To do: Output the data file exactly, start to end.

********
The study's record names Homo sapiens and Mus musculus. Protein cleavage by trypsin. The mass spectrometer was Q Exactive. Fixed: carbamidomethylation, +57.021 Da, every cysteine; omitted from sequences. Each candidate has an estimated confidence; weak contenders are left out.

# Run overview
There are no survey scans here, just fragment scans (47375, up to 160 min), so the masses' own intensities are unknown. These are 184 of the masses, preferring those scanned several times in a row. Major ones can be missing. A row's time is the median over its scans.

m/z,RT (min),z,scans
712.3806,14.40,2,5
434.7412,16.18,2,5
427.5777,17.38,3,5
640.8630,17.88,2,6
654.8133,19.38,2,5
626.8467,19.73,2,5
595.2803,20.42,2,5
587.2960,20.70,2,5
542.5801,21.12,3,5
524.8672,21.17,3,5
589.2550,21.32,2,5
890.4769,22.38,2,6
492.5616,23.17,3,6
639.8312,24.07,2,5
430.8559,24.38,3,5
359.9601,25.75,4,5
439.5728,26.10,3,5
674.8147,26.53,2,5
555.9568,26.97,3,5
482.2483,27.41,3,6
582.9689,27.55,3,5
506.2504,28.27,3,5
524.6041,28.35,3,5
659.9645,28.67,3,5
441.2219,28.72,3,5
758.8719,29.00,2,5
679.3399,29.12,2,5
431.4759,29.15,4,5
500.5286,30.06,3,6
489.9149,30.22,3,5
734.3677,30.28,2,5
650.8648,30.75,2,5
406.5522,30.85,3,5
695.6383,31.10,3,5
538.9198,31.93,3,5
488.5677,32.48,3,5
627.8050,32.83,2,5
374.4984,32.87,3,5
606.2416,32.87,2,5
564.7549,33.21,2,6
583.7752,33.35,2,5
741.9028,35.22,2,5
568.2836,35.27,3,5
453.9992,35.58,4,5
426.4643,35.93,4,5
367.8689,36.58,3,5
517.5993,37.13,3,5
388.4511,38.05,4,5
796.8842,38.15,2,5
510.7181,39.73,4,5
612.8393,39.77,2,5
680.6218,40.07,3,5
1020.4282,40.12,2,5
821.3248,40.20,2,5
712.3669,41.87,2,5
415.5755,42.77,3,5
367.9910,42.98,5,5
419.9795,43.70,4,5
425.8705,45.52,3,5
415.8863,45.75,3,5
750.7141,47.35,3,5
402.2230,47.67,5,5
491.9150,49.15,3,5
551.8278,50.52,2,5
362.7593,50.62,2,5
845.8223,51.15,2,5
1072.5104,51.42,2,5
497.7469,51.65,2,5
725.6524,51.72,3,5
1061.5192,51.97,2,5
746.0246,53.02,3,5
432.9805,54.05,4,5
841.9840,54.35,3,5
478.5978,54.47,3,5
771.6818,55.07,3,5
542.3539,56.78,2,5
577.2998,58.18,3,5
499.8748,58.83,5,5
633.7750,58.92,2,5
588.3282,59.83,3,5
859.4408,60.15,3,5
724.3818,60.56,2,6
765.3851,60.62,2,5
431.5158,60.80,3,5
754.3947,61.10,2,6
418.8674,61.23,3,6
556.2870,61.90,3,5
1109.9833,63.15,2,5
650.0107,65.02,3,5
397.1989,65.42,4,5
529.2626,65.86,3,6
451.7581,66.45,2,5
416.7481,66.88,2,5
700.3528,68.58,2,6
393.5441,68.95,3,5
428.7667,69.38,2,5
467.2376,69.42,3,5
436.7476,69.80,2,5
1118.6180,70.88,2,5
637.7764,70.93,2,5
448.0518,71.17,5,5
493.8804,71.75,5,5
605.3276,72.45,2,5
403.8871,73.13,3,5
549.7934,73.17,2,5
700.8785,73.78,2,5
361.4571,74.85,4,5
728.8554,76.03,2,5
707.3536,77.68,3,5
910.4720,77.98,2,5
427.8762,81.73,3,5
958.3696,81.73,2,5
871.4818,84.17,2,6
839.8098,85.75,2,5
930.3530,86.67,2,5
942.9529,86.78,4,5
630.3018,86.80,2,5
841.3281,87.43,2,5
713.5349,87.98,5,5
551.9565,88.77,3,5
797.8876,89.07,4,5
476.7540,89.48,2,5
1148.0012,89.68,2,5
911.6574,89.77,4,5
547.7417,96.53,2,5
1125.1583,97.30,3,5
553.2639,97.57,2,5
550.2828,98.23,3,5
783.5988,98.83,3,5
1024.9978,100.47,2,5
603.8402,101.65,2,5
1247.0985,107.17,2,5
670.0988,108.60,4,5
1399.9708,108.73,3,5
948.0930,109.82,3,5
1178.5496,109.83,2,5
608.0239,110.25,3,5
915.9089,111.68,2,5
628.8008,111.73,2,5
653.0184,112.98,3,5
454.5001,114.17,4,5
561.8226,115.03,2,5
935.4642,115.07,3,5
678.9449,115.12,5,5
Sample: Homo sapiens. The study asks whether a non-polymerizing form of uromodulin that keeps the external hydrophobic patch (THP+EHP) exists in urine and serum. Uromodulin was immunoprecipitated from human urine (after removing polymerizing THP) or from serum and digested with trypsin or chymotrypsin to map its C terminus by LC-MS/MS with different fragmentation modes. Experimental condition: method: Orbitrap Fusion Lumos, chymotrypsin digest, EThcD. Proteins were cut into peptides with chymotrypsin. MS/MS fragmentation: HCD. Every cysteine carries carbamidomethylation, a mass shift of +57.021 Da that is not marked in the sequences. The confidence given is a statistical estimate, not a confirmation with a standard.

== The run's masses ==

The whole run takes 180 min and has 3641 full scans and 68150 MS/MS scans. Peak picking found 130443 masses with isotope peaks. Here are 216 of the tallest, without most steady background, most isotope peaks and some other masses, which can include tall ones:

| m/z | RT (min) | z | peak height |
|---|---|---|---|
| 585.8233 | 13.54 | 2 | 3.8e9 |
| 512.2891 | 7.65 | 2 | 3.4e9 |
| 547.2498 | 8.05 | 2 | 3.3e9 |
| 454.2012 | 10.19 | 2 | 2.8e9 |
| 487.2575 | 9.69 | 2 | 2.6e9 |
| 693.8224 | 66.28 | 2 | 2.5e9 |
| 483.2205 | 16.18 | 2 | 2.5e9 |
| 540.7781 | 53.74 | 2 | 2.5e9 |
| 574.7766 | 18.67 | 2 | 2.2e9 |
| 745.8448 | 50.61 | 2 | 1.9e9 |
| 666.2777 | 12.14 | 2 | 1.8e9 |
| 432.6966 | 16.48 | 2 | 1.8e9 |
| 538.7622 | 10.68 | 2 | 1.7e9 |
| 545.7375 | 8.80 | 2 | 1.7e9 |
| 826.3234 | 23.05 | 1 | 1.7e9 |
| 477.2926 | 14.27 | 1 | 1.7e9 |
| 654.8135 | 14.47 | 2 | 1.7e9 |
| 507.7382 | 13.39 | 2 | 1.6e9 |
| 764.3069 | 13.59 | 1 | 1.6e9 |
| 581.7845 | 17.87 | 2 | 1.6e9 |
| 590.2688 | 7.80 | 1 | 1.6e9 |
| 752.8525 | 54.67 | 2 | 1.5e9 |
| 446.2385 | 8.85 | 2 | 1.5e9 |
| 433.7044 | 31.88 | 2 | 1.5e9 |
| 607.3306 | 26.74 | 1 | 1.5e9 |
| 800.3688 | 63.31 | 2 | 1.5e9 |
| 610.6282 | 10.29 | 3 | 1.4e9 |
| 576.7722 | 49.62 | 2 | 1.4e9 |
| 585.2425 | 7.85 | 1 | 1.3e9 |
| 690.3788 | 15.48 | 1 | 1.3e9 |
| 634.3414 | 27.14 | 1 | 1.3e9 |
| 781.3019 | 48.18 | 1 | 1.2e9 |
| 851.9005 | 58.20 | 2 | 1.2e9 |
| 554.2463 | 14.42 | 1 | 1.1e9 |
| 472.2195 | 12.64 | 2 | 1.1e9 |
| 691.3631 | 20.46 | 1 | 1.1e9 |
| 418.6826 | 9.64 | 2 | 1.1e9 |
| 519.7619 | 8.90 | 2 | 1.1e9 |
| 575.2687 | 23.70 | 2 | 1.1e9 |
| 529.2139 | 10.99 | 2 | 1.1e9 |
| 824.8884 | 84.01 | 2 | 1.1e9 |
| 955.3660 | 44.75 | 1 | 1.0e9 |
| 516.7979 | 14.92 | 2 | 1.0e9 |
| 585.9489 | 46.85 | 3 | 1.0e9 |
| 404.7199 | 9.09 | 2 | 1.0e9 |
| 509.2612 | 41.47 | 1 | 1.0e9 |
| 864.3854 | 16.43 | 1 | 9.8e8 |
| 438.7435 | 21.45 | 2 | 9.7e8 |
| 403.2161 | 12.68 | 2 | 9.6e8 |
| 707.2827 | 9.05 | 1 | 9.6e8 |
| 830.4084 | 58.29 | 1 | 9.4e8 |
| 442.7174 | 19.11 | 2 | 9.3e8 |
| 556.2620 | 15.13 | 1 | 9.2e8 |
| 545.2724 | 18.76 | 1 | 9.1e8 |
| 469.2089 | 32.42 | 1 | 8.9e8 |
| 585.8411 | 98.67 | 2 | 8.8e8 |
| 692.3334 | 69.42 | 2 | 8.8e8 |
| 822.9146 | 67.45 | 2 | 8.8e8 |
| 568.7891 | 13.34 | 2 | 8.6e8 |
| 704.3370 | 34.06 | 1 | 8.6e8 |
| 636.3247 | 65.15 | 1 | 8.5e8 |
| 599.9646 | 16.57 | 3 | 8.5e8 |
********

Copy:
The study's record names Homo sapiens and Mus musculus. Protein cleavage by trypsin. The mass spectrometer was Q Exactive. Fixed: carbamidomethylation, +57.021 Da, every cysteine; omitted from sequences. Each candidate has an estimated confidence; weak contenders are left out.

# Run overview
There are no survey scans here, just fragment scans (47375, up to 160 min), so the masses' own intensities are unknown. These are 184 of the masses, preferring those scanned several times in a row. Major ones can be missing. A row's time is the median over its scans.

m/z,RT (min),z,scans
712.3806,14.40,2,5
434.7412,16.18,2,5
427.5777,17.38,3,5
640.8630,17.88,2,6
654.8133,19.38,2,5
626.8467,19.73,2,5
595.2803,20.42,2,5
587.2960,20.70,2,5
542.5801,21.12,3,5
524.8672,21.17,3,5
589.2550,21.32,2,5
890.4769,22.38,2,6
492.5616,23.17,3,6
639.8312,24.07,2,5
430.8559,24.38,3,5
359.9601,25.75,4,5
439.5728,26.10,3,5
674.8147,26.53,2,5
555.9568,26.97,3,5
482.2483,27.41,3,6
582.9689,27.55,3,5
506.2504,28.27,3,5
524.6041,28.35,3,5
659.9645,28.67,3,5
441.2219,28.72,3,5
758.8719,29.00,2,5
679.3399,29.12,2,5
431.4759,29.15,4,5
500.5286,30.06,3,6
489.9149,30.22,3,5
734.3677,30.28,2,5
650.8648,30.75,2,5
406.5522,30.85,3,5
695.6383,31.10,3,5
538.9198,31.93,3,5
488.5677,32.48,3,5
627.8050,32.83,2,5
374.4984,32.87,3,5
606.2416,32.87,2,5
564.7549,33.21,2,6
583.7752,33.35,2,5
741.9028,35.22,2,5
568.2836,35.27,3,5
453.9992,35.58,4,5
426.4643,35.93,4,5
367.8689,36.58,3,5
517.5993,37.13,3,5
388.4511,38.05,4,5
796.8842,38.15,2,5
510.7181,39.73,4,5
612.8393,39.77,2,5
680.6218,40.07,3,5
1020.4282,40.12,2,5
821.3248,40.20,2,5
712.3669,41.87,2,5
415.5755,42.77,3,5
367.9910,42.98,5,5
419.9795,43.70,4,5
425.8705,45.52,3,5
415.8863,45.75,3,5
750.7141,47.35,3,5
402.2230,47.67,5,5
491.9150,49.15,3,5
551.8278,50.52,2,5
362.7593,50.62,2,5
845.8223,51.15,2,5
1072.5104,51.42,2,5
497.7469,51.65,2,5
725.6524,51.72,3,5
1061.5192,51.97,2,5
746.0246,53.02,3,5
432.9805,54.05,4,5
841.9840,54.35,3,5
478.5978,54.47,3,5
771.6818,55.07,3,5
542.3539,56.78,2,5
577.2998,58.18,3,5
499.8748,58.83,5,5
633.7750,58.92,2,5
588.3282,59.83,3,5
859.4408,60.15,3,5
724.3818,60.56,2,6
765.3851,60.62,2,5
431.5158,60.80,3,5
754.3947,61.10,2,6
418.8674,61.23,3,6
556.2870,61.90,3,5
1109.9833,63.15,2,5
650.0107,65.02,3,5
397.1989,65.42,4,5
529.2626,65.86,3,6
451.7581,66.45,2,5
416.7481,66.88,2,5
700.3528,68.58,2,6
393.5441,68.95,3,5
428.7667,69.38,2,5
467.2376,69.42,3,5
436.7476,69.80,2,5
1118.6180,70.88,2,5
637.7764,70.93,2,5
448.0518,71.17,5,5
493.8804,71.75,5,5
605.3276,72.45,2,5
403.8871,73.13,3,5
549.7934,73.17,2,5
700.8785,73.78,2,5
361.4571,74.85,4,5
728.8554,76.03,2,5
707.3536,77.68,3,5
910.4720,77.98,2,5
427.8762,81.73,3,5
958.3696,81.73,2,5
871.4818,84.17,2,6
839.8098,85.75,2,5
930.3530,86.67,2,5
942.9529,86.78,4,5
630.3018,86.80,2,5
841.3281,87.43,2,5
713.5349,87.98,5,5
551.9565,88.77,3,5
797.8876,89.07,4,5
476.7540,89.48,2,5
1148.0012,89.68,2,5
911.6574,89.77,4,5
547.7417,96.53,2,5
1125.1583,97.30,3,5
553.2639,97.57,2,5
550.2828,98.23,3,5
783.5988,98.83,3,5
1024.9978,100.47,2,5
603.8402,101.65,2,5
1247.0985,107.17,2,5
670.0988,108.60,4,5
1399.9708,108.73,3,5
948.0930,109.82,3,5
1178.5496,109.83,2,5
608.0239,110.25,3,5
915.9089,111.68,2,5
628.8008,111.73,2,5
653.0184,112.98,3,5
454.5001,114.17,4,5
561.8226,115.03,2,5
935.4642,115.07,3,5
678.9449,115.12,5,5
Sample: Homo sapiens. The study asks whether a non-polymerizing form of uromodulin that keeps the external hydrophobic patch (THP+EHP) exists in urine and serum. Uromodulin was immunoprecipitated from human urine (after removing polymerizing THP) or from serum and digested with trypsin or chymotrypsin to map its C terminus by LC-MS/MS with different fragmentation modes. Experimental condition: method: Orbitrap Fusion Lumos, chymotrypsin digest, EThcD. Proteins were cut into peptides with chymotrypsin. MS/MS fragmentation: HCD. Every cysteine carries carbamidomethylation, a mass shift of +57.021 Da that is not marked in the sequences. The confidence given is a statistical estimate, not a confirmation with a standard.

== The run's masses ==

The whole run takes 180 min and has 3641 full scans and 68150 MS/MS scans. Peak picking found 130443 masses with isotope peaks. Here are 216 of the tallest, without most steady background, most isotope peaks and some other masses, which can include tall ones:

| m/z | RT (min) | z | peak height |
|---|---|---|---|
| 585.8233 | 13.54 | 2 | 3.8e9 |
| 512.2891 | 7.65 | 2 | 3.4e9 |
| 547.2498 | 8.05 | 2 | 3.3e9 |
| 454.2012 | 10.19 | 2 | 2.8e9 |
| 487.2575 | 9.69 | 2 | 2.6e9 |
| 693.8224 | 66.28 | 2 | 2.5e9 |
| 483.2205 | 16.18 | 2 | 2.5e9 |
| 540.7781 | 53.74 | 2 | 2.5e9 |
| 574.7766 | 18.67 | 2 | 2.2e9 |
| 745.8448 | 50.61 | 2 | 1.9e9 |
| 666.2777 | 12.14 | 2 | 1.8e9 |
| 432.6966 | 16.48 | 2 | 1.8e9 |
| 538.7622 | 10.68 | 2 | 1.7e9 |
| 545.7375 | 8.80 | 2 | 1.7e9 |
| 826.3234 | 23.05 | 1 | 1.7e9 |
| 477.2926 | 14.27 | 1 | 1.7e9 |
| 654.8135 | 14.47 | 2 | 1.7e9 |
| 507.7382 | 13.39 | 2 | 1.6e9 |
| 764.3069 | 13.59 | 1 | 1.6e9 |
| 581.7845 | 17.87 | 2 | 1.6e9 |
| 590.2688 | 7.80 | 1 | 1.6e9 |
| 752.8525 | 54.67 | 2 | 1.5e9 |
| 446.2385 | 8.85 | 2 | 1.5e9 |
| 433.7044 | 31.88 | 2 | 1.5e9 |
| 607.3306 | 26.74 | 1 | 1.5e9 |
| 800.3688 | 63.31 | 2 | 1.5e9 |
| 610.6282 | 10.29 | 3 | 1.4e9 |
| 576.7722 | 49.62 | 2 | 1.4e9 |
| 585.2425 | 7.85 | 1 | 1.3e9 |
| 690.3788 | 15.48 | 1 | 1.3e9 |
| 634.3414 | 27.14 | 1 | 1.3e9 |
| 781.3019 | 48.18 | 1 | 1.2e9 |
| 851.9005 | 58.20 | 2 | 1.2e9 |
| 554.2463 | 14.42 | 1 | 1.1e9 |
| 472.2195 | 12.64 | 2 | 1.1e9 |
| 691.3631 | 20.46 | 1 | 1.1e9 |
| 418.6826 | 9.64 | 2 | 1.1e9 |
| 519.7619 | 8.90 | 2 | 1.1e9 |
| 575.2687 | 23.70 | 2 | 1.1e9 |
| 529.2139 | 10.99 | 2 | 1.1e9 |
| 824.8884 | 84.01 | 2 | 1.1e9 |
| 955.3660 | 44.75 | 1 | 1.0e9 |
| 516.7979 | 14.92 | 2 | 1.0e9 |
| 585.9489 | 46.85 | 3 | 1.0e9 |
| 404.7199 | 9.09 | 2 | 1.0e9 |
| 509.2612 | 41.47 | 1 | 1.0e9 |
| 864.3854 | 16.43 | 1 | 9.8e8 |
| 438.7435 | 21.45 | 2 | 9.7e8 |
| 403.2161 | 12.68 | 2 | 9.6e8 |
| 707.2827 | 9.05 | 1 | 9.6e8 |
| 830.4084 | 58.29 | 1 | 9.4e8 |
| 442.7174 | 19.11 | 2 | 9.3e8 |
| 556.2620 | 15.13 | 1 | 9.2e8 |
| 545.2724 | 18.76 | 1 | 9.1e8 |
| 469.2089 | 32.42 | 1 | 8.9e8 |
| 585.8411 | 98.67 | 2 | 8.8e8 |
| 692.3334 | 69.42 | 2 | 8.8e8 |
| 822.9146 | 67.45 | 2 | 8.8e8 |
| 568.7891 | 13.34 | 2 | 8.6e8 |
| 704.3370 | 34.06 | 1 | 8.6e8 |
| 636.3247 | 65.15 | 1 | 8.5e8 |
| 599.9646 | 16.57 | 3 | 8.5e8 |